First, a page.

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The most impressive numbers from the Ravens' eight-game winning streak

The most impressive numbers from the Ravens' eight-game winning streak

For the first time in the history of the Baltimore Ravens, the team has started a season 10-2. The driving force behind their start? A franchise-record eight-game winning streak.

The streak, extended to eight games thanks to an ugly, wet win over the San Francisco 49ers Sunday afternoon, surpasses the seven-game streak set by the 2000 Ravens, who went on to win the team’s first Super Bowl that season.

Will the Ravens repeat history and take home the Lombardi Trophy in February? It’s too soon to tell, but regardless, this streak has been one for the ages.

The Ravens have been enjoying their success, though Lamar Jackson points out the franchise has been feared in the past too.

“We’re just a strong team,” Jackson told reporters. “Ever since I was growing up, that’s what the Ravens have been - a team that’s hard to beat. A lot of people wanted to beat the Ravens. I’m glad it’s back the same way.”

Here are some of the standout numbers from this charmed Ravens run.

271-119 point differential: The average final score for the Ravens in the last two months is a 33-14 victory. The Ravens aren’t just winning a lot of games, but they’re consistently blowing teams out in a way that’s never been seen before in the modern NFL.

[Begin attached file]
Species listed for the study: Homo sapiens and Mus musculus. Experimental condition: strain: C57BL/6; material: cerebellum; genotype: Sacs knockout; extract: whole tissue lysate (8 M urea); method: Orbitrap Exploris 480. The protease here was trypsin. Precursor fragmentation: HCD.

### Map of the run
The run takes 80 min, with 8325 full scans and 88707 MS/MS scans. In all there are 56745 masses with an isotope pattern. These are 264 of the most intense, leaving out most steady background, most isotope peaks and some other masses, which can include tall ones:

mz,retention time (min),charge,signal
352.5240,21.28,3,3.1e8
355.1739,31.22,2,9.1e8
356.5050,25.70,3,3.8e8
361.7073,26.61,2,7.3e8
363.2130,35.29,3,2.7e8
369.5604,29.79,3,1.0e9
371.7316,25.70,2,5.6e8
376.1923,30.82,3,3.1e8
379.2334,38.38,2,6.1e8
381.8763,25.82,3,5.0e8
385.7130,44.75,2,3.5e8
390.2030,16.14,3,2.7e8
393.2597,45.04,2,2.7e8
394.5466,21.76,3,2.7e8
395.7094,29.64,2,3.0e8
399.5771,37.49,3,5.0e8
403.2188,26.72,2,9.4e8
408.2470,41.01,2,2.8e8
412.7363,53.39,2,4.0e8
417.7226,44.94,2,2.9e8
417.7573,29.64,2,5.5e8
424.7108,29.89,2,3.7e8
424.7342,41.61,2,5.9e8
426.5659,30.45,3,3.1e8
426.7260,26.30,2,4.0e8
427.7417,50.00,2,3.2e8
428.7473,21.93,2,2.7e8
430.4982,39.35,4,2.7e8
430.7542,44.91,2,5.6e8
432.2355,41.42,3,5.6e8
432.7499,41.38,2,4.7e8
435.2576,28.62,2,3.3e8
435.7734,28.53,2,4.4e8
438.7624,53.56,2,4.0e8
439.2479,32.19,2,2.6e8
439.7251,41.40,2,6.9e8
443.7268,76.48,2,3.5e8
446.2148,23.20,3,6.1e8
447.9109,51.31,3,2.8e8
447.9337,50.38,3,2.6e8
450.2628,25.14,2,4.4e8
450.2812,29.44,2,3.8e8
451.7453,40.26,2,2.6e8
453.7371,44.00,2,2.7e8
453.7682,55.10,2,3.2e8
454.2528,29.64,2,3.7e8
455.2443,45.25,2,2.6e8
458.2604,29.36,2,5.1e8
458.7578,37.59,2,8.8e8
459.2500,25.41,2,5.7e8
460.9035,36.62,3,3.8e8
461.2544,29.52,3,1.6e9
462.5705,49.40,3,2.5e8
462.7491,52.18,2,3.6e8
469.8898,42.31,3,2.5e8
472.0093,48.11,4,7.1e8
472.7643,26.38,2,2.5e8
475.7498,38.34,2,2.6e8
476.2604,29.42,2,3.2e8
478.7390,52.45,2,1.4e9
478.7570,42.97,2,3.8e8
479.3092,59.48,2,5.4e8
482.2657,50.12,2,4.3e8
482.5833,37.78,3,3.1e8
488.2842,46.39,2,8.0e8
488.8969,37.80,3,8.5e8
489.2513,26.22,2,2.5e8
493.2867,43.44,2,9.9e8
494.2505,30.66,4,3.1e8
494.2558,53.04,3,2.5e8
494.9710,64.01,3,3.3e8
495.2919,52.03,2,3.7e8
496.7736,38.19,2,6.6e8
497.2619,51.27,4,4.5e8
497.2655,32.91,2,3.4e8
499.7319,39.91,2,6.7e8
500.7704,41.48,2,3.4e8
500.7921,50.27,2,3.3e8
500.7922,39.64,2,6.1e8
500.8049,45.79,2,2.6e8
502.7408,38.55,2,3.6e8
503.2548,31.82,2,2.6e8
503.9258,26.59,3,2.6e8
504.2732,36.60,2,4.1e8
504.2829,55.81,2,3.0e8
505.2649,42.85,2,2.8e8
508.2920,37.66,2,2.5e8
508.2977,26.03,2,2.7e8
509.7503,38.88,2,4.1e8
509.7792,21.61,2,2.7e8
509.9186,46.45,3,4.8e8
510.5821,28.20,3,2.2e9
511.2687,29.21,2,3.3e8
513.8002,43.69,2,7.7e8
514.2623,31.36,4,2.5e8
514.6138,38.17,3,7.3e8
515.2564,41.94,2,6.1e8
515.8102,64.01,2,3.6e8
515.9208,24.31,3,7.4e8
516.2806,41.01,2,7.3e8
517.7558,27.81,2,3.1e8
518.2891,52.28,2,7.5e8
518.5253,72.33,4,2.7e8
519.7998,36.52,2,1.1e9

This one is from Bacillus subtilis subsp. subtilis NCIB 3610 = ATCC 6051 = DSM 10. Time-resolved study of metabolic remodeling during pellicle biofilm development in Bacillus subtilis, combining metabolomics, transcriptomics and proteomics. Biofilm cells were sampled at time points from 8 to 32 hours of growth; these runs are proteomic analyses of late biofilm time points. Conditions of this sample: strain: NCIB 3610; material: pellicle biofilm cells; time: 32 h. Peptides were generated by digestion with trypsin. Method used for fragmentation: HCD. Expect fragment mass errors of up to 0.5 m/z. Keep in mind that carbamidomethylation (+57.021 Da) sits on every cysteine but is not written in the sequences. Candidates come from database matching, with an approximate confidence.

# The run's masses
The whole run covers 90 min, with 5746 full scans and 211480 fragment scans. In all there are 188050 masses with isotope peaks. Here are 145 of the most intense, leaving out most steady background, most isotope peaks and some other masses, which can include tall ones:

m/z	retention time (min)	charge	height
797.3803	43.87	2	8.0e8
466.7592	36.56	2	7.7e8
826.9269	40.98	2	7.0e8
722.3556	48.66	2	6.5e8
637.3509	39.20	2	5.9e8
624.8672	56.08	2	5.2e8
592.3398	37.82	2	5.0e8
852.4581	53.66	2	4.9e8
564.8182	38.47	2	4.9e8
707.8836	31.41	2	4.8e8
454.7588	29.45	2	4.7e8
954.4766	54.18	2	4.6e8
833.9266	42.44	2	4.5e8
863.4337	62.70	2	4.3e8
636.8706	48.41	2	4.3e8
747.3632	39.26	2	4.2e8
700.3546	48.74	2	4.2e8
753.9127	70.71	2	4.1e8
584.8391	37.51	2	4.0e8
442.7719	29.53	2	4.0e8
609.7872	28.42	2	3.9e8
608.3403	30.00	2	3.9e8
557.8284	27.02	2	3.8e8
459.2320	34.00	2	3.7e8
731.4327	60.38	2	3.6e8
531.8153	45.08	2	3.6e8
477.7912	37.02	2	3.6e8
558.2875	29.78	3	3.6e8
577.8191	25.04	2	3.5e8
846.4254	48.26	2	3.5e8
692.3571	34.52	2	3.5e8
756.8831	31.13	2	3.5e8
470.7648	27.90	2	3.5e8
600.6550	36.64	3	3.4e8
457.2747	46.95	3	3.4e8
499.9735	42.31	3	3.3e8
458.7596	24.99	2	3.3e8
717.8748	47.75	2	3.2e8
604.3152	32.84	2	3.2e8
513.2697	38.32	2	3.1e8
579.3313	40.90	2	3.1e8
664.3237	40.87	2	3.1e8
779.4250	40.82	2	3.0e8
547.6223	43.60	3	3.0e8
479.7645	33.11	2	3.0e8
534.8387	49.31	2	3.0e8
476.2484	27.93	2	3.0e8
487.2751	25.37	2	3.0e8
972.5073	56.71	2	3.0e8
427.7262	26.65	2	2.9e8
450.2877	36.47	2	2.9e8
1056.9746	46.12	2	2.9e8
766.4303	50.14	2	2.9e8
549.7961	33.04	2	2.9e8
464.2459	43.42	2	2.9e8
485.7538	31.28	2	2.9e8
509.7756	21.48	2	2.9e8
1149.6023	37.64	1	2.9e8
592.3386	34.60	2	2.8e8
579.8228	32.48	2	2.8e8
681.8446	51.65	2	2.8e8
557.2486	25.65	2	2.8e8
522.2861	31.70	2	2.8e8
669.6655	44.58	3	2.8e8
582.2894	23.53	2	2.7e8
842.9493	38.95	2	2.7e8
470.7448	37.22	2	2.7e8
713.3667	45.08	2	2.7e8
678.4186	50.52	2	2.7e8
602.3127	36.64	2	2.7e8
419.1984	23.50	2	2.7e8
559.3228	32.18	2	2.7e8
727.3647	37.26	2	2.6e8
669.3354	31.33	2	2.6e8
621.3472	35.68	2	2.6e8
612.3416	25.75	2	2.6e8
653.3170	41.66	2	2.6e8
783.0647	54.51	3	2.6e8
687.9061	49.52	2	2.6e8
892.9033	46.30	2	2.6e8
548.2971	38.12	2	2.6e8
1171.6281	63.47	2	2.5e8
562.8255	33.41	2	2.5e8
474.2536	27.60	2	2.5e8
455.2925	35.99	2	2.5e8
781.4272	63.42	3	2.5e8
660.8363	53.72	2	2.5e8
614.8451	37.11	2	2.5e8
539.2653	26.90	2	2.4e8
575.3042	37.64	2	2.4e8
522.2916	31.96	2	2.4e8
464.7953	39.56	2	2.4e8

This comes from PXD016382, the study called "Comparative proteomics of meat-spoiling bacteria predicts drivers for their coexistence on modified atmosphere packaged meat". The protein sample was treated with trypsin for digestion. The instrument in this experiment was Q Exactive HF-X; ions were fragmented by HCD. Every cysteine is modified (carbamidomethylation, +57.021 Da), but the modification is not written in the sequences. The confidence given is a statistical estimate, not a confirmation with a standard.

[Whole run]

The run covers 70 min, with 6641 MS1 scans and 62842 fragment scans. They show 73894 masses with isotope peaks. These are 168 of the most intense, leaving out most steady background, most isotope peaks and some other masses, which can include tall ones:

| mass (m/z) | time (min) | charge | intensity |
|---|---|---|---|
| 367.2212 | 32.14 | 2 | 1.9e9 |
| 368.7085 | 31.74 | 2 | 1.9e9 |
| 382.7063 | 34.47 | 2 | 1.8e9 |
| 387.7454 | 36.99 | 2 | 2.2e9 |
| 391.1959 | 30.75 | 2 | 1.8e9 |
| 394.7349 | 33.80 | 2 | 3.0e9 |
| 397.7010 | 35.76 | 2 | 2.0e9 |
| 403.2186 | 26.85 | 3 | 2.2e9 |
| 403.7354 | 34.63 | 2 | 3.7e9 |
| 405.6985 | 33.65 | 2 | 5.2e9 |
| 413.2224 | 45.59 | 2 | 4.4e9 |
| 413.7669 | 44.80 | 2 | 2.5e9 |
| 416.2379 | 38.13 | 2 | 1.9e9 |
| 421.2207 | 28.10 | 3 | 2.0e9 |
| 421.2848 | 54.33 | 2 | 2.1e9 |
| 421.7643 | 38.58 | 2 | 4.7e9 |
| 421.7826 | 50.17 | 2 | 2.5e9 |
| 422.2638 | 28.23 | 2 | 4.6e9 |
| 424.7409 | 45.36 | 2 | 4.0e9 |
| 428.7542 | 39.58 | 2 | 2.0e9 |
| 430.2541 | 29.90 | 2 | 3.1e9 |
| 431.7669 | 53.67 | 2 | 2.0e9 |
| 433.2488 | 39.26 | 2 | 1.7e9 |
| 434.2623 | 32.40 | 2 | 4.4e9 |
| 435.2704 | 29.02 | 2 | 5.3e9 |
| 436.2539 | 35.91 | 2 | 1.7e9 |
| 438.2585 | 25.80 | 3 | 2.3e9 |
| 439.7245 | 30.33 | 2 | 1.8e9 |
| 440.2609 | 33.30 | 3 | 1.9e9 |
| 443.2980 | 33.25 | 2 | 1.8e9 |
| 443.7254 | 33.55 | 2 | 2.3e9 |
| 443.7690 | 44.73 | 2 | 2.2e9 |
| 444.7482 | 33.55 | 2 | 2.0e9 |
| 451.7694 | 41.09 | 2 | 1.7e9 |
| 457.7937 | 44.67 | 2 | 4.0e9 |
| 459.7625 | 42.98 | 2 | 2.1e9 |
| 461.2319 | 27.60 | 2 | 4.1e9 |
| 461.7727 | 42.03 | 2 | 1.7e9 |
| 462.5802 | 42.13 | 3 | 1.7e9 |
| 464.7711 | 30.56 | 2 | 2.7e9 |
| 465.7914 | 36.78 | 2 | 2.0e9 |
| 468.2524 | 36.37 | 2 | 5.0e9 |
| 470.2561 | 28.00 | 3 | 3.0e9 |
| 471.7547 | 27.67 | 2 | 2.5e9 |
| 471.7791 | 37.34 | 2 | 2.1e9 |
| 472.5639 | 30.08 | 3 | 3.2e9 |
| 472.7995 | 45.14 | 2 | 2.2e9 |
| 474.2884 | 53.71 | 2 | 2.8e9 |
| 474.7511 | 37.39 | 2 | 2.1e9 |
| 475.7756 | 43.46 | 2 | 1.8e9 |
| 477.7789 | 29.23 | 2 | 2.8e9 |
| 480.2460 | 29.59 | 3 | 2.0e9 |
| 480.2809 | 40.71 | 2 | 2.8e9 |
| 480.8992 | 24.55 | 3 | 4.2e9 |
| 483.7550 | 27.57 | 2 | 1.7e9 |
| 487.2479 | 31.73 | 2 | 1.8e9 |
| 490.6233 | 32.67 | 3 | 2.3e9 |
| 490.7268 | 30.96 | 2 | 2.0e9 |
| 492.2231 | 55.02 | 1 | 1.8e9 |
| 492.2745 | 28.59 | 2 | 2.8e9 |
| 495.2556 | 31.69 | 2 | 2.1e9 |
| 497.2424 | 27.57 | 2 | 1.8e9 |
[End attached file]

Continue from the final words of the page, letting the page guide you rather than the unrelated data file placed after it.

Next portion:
52-33 opponent record: The Ravens aren’t just beating up on the bad competition. Six of their eight wins have come against opponents with winning records, including the otherwise 10-1 49ers, 10-0 Patriots and 9-1 Seahawks. In fact, if you remove the two games against the Bengals, the Ravens’ opponents’ combined record in this stretch is a remarkable 50-11. And the Ravens still outscored the six remaining teams 199-189.

Lamar Jackson’s three games with 100+ passing and rushing yards: Only seven players in NFL history have registered at least three career games with at least 100 yards passing and 100 yards rushing. Jackson (who has five such games in his young career, behind only Michael Vick’s eight) has recorded three of these statlines just during the last eight games alone.

Jackson’s stats in general: The breakout star’s stats have been utterly ridiculous all season long, and especially so during this streak. 67.6% completion percentage. 7.6 yards/attempt. 15 passing touchdowns. Three interceptions (all of which came in the first game of the eight-game stretch). 739 rushing yards and five more touchdowns. Jackson kicked his season off with a bang in Miami, but the last eight weeks are what elevated him to become the MVP frontrunner.

209 rushing yards per game: Not only are the Ravens going to lead the NFL in rushing yards per game (by far, considering no one else is at even 75% of their number), but they are on pace to surpass the all-time NFL record by more than 10 yards per game. To beat the all-time mark (set in 1978 by the New England Patriots) is impressive; to do it in the modern NFL is jaw-dropping.